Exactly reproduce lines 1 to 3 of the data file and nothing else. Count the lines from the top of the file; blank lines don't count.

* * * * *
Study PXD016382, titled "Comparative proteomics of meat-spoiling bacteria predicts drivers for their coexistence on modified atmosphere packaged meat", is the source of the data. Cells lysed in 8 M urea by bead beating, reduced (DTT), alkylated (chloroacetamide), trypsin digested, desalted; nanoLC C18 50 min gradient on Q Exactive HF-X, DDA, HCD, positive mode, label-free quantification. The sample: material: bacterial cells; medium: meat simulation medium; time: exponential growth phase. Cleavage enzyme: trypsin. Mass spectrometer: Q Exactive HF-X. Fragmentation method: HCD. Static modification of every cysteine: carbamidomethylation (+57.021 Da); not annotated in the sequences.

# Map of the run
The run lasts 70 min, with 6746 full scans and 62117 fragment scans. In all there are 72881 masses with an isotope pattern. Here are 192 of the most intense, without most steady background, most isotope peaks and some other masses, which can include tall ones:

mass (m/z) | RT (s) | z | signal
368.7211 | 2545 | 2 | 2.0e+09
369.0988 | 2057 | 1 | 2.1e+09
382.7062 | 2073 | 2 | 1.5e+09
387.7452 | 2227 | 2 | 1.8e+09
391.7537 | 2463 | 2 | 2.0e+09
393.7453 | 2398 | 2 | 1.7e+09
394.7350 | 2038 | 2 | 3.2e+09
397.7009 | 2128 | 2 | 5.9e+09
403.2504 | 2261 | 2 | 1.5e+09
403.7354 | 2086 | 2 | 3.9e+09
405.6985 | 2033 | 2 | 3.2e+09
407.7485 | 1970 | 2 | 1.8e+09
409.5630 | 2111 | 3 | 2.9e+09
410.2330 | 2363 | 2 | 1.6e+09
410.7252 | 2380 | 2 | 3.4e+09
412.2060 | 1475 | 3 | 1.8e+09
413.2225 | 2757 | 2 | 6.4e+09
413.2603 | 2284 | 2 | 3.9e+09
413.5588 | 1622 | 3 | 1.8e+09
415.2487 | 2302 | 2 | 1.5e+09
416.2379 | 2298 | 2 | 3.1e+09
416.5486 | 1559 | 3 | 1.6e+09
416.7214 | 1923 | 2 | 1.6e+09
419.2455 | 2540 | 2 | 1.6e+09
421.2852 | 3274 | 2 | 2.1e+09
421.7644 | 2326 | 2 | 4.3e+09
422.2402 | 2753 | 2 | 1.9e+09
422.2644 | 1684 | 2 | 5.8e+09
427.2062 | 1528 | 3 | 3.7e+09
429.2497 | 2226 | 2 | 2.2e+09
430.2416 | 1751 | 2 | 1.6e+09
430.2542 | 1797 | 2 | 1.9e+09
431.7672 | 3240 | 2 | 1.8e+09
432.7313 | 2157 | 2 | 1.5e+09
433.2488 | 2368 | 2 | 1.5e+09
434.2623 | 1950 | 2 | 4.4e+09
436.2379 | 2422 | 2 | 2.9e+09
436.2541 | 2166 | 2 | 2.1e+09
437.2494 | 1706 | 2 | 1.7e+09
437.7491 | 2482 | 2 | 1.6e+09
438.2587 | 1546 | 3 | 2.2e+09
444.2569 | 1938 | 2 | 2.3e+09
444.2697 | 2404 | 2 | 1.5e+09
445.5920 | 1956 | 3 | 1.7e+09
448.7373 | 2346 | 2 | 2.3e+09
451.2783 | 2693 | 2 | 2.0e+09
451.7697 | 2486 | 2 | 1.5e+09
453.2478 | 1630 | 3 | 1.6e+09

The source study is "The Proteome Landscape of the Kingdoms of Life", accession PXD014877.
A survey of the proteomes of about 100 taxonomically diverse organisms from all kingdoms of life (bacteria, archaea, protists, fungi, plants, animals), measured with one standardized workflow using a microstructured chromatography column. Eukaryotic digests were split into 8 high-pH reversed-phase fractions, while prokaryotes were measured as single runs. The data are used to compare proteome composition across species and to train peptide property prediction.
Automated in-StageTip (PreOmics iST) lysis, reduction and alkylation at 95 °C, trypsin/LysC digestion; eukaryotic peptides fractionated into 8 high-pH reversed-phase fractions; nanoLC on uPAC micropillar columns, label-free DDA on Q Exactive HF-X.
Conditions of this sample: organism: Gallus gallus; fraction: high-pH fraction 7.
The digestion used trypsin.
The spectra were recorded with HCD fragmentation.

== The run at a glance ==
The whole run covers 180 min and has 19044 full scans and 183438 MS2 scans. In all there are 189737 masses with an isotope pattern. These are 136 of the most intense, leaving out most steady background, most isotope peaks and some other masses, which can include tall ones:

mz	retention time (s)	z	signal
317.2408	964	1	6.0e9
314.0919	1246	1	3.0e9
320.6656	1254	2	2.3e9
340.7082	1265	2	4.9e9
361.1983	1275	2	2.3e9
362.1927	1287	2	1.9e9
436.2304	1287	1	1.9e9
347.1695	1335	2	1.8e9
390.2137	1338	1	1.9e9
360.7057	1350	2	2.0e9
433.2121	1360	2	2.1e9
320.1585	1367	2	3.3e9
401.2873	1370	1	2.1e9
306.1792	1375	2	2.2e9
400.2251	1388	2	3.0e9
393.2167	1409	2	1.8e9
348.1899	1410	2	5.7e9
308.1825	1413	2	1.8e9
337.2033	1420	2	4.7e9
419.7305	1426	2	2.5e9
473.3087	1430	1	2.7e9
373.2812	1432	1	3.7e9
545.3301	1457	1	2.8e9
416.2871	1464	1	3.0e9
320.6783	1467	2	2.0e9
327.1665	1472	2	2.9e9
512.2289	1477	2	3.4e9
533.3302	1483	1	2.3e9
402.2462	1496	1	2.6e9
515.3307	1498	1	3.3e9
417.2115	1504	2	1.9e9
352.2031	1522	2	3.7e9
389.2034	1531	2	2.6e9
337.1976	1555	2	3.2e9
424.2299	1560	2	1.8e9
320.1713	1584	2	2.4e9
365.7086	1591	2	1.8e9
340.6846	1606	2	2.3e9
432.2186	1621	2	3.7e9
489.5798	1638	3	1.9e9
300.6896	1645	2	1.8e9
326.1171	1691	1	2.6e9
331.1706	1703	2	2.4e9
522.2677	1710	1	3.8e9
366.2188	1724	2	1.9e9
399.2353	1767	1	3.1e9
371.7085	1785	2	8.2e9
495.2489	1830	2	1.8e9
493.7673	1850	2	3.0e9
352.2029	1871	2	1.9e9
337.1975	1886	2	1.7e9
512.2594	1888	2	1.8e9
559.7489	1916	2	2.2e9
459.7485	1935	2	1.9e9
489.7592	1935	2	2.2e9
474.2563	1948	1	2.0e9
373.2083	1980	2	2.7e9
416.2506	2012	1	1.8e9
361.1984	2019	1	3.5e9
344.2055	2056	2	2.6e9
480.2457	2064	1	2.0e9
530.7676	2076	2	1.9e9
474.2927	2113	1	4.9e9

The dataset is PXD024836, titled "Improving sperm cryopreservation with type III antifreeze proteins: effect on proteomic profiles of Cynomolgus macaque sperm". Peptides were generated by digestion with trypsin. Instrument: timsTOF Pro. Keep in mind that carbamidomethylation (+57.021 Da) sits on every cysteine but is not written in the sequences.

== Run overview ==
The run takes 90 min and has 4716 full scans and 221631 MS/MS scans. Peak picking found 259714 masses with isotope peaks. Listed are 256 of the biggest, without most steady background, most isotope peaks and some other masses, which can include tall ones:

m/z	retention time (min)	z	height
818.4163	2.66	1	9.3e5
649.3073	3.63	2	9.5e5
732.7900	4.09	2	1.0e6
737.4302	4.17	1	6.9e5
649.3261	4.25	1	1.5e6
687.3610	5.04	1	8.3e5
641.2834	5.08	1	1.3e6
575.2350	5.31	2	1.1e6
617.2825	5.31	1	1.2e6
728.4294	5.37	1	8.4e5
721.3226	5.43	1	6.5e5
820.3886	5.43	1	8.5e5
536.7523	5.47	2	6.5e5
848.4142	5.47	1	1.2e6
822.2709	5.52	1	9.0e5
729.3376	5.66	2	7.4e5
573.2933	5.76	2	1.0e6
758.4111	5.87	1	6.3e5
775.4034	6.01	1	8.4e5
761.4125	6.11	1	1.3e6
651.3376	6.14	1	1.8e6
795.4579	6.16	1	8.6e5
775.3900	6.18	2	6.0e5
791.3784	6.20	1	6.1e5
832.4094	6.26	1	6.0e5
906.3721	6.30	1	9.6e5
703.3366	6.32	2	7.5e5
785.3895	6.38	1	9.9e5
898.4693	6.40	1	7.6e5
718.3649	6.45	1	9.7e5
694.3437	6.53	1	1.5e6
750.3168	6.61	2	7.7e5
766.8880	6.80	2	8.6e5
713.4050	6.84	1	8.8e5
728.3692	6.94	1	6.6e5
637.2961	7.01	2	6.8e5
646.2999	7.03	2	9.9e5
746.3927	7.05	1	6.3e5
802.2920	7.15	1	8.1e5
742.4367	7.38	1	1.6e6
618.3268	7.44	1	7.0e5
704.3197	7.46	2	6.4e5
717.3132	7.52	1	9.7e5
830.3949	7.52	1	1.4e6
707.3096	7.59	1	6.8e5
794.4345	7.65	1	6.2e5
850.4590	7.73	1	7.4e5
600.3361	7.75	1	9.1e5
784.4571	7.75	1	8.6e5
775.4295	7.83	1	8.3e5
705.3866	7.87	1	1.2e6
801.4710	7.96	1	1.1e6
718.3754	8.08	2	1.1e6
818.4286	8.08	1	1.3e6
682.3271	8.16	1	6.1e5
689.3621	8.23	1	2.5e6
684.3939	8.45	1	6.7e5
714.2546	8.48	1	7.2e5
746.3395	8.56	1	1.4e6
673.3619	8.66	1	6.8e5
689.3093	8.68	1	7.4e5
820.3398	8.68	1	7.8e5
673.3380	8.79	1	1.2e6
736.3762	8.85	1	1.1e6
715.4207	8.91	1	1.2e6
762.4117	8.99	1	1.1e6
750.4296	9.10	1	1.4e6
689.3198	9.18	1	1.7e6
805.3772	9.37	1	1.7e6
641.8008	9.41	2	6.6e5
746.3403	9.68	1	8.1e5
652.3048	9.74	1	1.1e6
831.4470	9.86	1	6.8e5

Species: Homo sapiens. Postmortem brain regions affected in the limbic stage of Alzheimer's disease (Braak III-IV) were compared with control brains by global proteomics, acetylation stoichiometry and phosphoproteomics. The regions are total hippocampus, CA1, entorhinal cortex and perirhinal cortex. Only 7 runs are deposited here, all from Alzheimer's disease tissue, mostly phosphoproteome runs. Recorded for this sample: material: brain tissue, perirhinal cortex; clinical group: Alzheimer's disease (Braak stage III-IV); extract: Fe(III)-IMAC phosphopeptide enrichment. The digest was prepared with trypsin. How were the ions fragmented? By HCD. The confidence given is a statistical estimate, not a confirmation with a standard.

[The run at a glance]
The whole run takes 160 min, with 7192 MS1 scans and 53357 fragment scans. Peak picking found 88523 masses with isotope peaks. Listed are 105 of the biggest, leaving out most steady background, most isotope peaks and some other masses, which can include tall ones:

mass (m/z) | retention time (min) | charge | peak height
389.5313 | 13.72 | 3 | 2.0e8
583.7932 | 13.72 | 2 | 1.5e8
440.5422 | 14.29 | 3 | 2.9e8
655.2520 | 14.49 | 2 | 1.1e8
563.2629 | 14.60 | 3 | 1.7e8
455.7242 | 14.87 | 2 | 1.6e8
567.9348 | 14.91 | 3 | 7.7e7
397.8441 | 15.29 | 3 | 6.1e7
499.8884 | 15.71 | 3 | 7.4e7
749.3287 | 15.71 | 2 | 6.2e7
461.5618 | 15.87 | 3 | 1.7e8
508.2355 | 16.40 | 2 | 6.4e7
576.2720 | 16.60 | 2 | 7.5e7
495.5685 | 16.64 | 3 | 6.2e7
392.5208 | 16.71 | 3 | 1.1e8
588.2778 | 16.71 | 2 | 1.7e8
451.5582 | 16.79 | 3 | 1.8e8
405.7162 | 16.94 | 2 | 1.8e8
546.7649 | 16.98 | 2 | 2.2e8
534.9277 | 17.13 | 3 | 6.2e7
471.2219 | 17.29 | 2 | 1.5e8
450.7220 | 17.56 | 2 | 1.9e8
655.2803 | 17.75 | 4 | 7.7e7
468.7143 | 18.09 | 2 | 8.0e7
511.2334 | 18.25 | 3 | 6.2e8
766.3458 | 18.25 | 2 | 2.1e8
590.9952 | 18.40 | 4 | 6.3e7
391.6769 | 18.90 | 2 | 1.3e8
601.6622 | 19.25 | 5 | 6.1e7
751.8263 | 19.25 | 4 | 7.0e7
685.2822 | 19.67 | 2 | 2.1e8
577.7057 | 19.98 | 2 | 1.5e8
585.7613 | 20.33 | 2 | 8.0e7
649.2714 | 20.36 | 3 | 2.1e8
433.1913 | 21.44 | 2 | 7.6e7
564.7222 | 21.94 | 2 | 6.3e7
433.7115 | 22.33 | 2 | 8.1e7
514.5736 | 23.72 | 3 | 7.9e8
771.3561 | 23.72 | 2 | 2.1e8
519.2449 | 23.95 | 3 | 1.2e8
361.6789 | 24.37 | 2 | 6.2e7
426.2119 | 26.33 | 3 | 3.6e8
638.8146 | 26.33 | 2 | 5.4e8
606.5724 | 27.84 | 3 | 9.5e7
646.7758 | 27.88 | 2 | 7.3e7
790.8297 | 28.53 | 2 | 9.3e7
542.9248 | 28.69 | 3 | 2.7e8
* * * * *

Study PXD016382, titled "Comparative proteomics of meat-spoiling bacteria predicts drivers for their coexistence on modified atmosphere packaged meat", is the source of the data. Cells lysed in 8 M urea by bead beating, reduced (DTT), alkylated (chloroacetamide), trypsin digested, desalted; nanoLC C18 50 min gradient on Q Exactive HF-X, DDA, HCD, positive mode, label-free quantification. The sample: material: bacterial cells; medium: meat simulation medium; time: exponential growth phase. Cleavage enzyme: trypsin. Mass spectrometer: Q Exactive HF-X. Fragmentation method: HCD. Static modification of every cysteine: carbamidomethylation (+57.021 Da); not annotated in the sequences.

# Map of the run
The run lasts 70 min, with 6746 full scans and 62117 fragment scans. In all there are 72881 masses with an isotope pattern. Here are 192 of the most intense, without most steady background, most isotope peaks and some other masses, which can include tall ones: